In todays world Knowledge Management (KM) is applied across the globe, in all types of organizations government & private, profit & non-profit, humanitarian organizations, educational institutes and so on. The purpose of knowledge management is not only to gain knowledge in a particular area, but to create, transform, transfer and apply the knowledge effectively to gain the ultimate objective of the organization.
It is one of the key drivers to create innovative ideas, unique services and solutions. So it is not surprising to see that some of the modern businesses are completely knowledge-based.
This article discusses the key concepts of knowledge management and why it is critical for organizations to manage their knowledge to survive the competition.
Key Concepts of Knowledge Management
“Most activities or tasks are not one-time events. Whether its drilling a well or conducting a transaction at a service station, we do the same things repeatedly. Our philosophy is fairly simple: every time we do something again, we should do it better than the last time”.
Sir John Steely Browne, BP, Harvard Business Review, 1997.
Different organizations and individuals may have different perspective of knowledge management. At a high level, organizational knowledge management is something that enables an organization to collectively and systematically capture, transform, distribute and apply its knowledge effectively to meet its objective. It is common to see that the KM initiatives and its outcomes are directly linked to the organizations goals like higher productivity, better customer experience, better quality and so on. In most of the modern companies, it is treated as a separate discipline with dedicated resources, tools, and knowledge workers. It covers a range of activities like identification, capture, creation, sharing and distribution of knowledge. In most cases Information Technology plays a crucial role in carrying out the above activities.
A learning organization relies heavily on its knowledge. It makes significant investments in this direction. Capability planning for individual employees based on their roles is done across the company. Well-structured knowledge organization with clear roles, responsibilities and policies are present in these organizations. Often these organizations have a Chief Knowledge Officer, advanced tools, technologies, infrastructure and well-structured communication mechanisms.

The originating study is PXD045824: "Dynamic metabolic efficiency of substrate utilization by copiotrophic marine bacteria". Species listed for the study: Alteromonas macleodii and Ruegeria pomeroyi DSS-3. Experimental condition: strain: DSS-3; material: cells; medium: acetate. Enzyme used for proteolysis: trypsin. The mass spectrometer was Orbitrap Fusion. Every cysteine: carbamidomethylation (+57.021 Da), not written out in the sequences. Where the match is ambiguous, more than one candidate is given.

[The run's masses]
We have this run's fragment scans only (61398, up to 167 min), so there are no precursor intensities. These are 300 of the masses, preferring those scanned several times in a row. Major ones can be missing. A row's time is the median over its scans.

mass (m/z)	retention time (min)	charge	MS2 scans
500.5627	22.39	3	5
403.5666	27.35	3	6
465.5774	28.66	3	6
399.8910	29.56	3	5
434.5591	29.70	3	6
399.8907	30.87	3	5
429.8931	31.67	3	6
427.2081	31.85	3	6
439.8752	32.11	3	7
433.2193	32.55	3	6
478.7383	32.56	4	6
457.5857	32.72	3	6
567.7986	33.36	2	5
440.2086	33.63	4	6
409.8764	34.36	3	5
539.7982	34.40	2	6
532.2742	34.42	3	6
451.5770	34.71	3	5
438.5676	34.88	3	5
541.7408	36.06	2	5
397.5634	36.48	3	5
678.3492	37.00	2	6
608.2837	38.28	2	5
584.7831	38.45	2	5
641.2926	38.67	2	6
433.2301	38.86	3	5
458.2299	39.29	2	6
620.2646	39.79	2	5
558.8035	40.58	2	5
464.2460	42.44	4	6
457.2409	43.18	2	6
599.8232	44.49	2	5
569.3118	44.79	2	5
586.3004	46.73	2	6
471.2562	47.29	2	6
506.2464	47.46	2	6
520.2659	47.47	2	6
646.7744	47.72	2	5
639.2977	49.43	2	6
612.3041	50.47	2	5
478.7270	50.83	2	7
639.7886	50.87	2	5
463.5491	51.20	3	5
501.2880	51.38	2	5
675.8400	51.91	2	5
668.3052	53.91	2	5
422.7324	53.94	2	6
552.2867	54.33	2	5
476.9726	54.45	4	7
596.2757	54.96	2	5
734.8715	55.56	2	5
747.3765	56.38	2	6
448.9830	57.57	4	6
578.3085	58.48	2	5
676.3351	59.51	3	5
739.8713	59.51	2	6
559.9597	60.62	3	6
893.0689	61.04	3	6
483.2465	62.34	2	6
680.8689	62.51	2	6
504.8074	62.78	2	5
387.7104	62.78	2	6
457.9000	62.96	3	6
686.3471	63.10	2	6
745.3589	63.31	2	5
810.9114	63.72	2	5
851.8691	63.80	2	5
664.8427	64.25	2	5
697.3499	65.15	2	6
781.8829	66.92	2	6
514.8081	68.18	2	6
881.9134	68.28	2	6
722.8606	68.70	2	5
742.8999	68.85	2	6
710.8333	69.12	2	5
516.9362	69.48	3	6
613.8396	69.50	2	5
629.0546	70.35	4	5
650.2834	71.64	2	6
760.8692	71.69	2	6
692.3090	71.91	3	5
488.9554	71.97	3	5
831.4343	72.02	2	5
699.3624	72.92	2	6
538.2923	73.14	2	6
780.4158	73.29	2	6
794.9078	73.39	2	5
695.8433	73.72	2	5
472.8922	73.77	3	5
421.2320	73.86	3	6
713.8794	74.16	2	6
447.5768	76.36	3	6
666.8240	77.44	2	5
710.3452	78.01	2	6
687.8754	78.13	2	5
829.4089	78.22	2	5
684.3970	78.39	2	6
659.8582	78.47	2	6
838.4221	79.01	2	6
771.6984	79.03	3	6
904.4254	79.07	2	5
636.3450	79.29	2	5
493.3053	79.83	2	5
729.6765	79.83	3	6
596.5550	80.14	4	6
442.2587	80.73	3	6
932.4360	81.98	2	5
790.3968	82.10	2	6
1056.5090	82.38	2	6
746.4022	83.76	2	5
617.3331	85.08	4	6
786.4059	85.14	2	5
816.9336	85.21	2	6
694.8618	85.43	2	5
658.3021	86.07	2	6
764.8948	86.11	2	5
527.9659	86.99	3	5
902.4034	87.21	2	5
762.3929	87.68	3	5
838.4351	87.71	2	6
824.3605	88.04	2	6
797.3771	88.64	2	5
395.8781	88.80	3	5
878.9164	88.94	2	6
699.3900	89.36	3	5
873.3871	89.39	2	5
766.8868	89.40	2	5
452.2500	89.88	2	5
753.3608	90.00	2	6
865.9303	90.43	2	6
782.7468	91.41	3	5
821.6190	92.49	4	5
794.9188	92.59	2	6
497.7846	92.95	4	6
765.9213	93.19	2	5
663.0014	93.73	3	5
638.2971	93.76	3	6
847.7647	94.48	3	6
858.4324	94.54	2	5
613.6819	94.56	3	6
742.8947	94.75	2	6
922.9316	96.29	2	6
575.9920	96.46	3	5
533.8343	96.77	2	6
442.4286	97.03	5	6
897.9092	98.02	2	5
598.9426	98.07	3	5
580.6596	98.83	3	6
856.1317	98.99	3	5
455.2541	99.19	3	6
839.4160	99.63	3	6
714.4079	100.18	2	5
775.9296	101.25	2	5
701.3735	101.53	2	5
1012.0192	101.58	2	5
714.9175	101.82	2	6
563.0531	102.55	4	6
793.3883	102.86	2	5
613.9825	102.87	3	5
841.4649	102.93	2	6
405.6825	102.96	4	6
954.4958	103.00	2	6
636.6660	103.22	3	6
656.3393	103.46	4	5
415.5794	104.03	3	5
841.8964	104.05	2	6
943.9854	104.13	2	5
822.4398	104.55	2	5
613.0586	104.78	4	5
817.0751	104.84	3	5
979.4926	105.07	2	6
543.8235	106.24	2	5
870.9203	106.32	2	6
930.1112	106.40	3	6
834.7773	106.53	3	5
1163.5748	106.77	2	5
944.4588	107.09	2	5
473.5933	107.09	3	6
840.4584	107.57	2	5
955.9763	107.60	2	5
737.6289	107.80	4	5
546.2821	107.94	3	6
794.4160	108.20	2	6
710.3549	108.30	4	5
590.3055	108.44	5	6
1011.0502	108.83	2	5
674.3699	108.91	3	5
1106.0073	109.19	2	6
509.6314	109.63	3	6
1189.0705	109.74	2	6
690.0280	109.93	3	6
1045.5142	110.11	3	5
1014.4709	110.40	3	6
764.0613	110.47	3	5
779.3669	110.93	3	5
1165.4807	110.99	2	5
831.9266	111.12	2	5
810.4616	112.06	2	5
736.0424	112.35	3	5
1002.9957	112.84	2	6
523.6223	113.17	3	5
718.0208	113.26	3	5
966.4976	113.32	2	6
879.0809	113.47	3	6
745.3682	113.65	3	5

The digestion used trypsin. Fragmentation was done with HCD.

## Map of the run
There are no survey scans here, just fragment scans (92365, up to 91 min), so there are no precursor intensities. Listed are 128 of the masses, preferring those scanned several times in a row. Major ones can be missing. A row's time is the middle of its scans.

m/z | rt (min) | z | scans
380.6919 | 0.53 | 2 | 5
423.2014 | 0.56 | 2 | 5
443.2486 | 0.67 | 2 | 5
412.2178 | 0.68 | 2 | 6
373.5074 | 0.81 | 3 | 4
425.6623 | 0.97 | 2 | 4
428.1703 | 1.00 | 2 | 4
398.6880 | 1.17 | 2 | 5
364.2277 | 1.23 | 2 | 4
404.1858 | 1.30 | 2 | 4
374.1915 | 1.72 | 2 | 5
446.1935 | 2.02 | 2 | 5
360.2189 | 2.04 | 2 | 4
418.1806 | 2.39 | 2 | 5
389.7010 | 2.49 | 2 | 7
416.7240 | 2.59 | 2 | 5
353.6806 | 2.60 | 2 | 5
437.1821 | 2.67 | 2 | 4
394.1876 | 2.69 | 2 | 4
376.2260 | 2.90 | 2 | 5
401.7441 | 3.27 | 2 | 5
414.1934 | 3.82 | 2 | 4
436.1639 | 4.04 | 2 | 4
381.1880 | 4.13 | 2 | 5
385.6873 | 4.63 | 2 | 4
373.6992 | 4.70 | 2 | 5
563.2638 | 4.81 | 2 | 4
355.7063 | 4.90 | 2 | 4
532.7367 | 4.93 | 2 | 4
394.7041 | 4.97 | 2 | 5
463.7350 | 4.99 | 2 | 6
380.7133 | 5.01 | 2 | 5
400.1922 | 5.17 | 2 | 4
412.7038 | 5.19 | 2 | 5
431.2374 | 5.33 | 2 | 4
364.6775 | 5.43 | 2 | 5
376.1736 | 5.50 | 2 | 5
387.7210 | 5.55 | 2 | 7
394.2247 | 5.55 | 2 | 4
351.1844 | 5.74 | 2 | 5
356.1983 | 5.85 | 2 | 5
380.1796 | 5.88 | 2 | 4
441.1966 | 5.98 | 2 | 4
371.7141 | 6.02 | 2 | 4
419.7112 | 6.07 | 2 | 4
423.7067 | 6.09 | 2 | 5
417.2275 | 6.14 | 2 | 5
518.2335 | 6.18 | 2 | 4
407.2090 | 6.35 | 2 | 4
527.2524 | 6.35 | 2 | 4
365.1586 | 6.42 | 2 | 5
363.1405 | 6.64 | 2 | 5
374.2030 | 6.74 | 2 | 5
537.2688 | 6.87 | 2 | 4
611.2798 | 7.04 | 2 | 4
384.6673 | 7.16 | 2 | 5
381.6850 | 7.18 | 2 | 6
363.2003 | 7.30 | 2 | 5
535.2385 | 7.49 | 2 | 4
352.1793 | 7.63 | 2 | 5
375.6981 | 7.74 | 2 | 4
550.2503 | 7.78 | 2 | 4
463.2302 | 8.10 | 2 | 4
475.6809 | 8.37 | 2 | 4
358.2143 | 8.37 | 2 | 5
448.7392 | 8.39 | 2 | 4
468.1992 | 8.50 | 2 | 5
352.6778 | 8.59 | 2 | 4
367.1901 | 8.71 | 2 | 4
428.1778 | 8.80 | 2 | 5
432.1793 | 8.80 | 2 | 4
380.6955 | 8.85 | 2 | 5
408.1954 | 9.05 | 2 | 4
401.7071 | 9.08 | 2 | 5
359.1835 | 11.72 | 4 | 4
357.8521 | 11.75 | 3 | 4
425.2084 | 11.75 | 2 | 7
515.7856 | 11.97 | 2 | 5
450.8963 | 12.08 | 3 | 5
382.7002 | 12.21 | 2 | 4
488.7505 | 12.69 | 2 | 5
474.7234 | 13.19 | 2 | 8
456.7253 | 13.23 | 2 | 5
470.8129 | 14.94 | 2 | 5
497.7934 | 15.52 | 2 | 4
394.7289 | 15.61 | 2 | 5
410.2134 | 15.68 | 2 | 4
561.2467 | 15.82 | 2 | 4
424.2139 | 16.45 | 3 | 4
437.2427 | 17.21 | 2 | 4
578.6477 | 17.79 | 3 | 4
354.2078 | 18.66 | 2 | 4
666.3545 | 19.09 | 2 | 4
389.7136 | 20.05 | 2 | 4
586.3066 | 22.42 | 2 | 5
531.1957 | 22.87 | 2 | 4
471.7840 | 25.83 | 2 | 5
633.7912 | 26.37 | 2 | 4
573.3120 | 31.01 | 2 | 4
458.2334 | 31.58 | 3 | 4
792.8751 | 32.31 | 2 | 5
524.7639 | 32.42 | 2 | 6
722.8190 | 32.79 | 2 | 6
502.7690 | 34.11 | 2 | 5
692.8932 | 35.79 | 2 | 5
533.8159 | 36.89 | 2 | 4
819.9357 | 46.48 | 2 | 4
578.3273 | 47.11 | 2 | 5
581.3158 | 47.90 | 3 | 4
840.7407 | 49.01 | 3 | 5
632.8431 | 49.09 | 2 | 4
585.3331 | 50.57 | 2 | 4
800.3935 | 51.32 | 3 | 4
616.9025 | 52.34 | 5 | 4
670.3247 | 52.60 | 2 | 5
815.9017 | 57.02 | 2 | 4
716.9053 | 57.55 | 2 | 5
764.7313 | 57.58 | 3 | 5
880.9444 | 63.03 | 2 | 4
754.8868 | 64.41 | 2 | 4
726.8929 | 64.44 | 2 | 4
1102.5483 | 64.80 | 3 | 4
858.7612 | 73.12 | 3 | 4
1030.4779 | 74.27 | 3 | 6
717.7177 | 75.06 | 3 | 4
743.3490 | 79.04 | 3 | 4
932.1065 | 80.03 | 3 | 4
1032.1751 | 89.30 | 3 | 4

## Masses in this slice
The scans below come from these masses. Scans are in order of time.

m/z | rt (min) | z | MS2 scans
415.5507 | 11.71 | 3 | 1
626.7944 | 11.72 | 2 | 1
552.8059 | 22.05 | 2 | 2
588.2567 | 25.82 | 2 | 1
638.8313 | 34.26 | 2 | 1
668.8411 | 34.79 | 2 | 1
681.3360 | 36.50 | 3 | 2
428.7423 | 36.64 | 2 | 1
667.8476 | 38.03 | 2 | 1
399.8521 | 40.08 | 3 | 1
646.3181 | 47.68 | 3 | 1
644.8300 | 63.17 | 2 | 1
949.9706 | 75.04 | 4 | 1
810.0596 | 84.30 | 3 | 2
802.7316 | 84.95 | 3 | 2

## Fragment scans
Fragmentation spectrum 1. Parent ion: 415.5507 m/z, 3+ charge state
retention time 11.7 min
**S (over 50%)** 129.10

Why Knowledge Management
As per Nonaka and Takeuchi (1995), effective practice of the management of explicit and tacit knowledge acts to increase the effectiveness and profitability of an organisation. Every organization has a business model. For any organization to survive, its business model has to be a successful one. It is essential to have one or more unique differentiator(s) that differentiates it from its competitors. E.g. excellent time-to-market record, high quality, significantly reduced cost due to high productivity, high customer satisfaction due to very low defect density, and high level of automation in business processes and so on. To achieve all the above, it is not only enough to have skilled and trained individuals, but also essential to utilize the collective knowledge of the organization in an effective manner. An organization could be into its existence for several years. Over several years, employees would have executed several assignments, some successfully and some unsuccessfully. There is learning from each and every such experience. All these are collectively known as the experience of the organization. This knowledge must be used effectively. The above can be explained with the help of a scenario. A global consulting firm operates in multiple geographies across the world. It maintains its annual sales data for every region. However it is not making the desirable profit margins since the last 2 years. Now the company has embarked on an exercise of coming up with a global sales strategy. But before coming up with a strategy, it needs to understand its internal strength and weaknesses as well as the external opportunities and threats. The global sales data can be a starting point. At the moment, it is just data. It has to be compiled and transformed into meaningful information. The information needs to be analysed carefully and the trend that emerges from it should be examined and understood. E.g. the company might be doing very good in certain geographies and not so good in others. It might be very effective in certain industries but not so effective in other sectors. Various parameters like the economic and political situation of those geographies, availability of skilled resources in certain sectors, cost of resources and many other factors could be contributing to this outcome. Once this knowledge is available, the sales strategy can be formulated based on this learning. This is a classic example of how organizations take decisions and survive based on the knowledge available to them.
Sometimes the knowledge is used to respond faster to a situation; sometimes it enables the employees not to repeat a mistake, and sometimes to understand its customers and other stakeholders better. Some of the most common objectives for the organizations to manage its knowledge are reduced cost, faster response time, higher productivity and profitability, improved products and services. In todays world the organizations need to learn and develop competencies fast in order to expand and grow fast.
It will not be inaccurate to say that in modern times, knowledge management is not optional any more for an organization. The basic functions of a KM is knowledge capture, storage, knowledge internalization, knowledge re-use and exchange. At the end learn from the captured knowledge and take informed decisions based on the same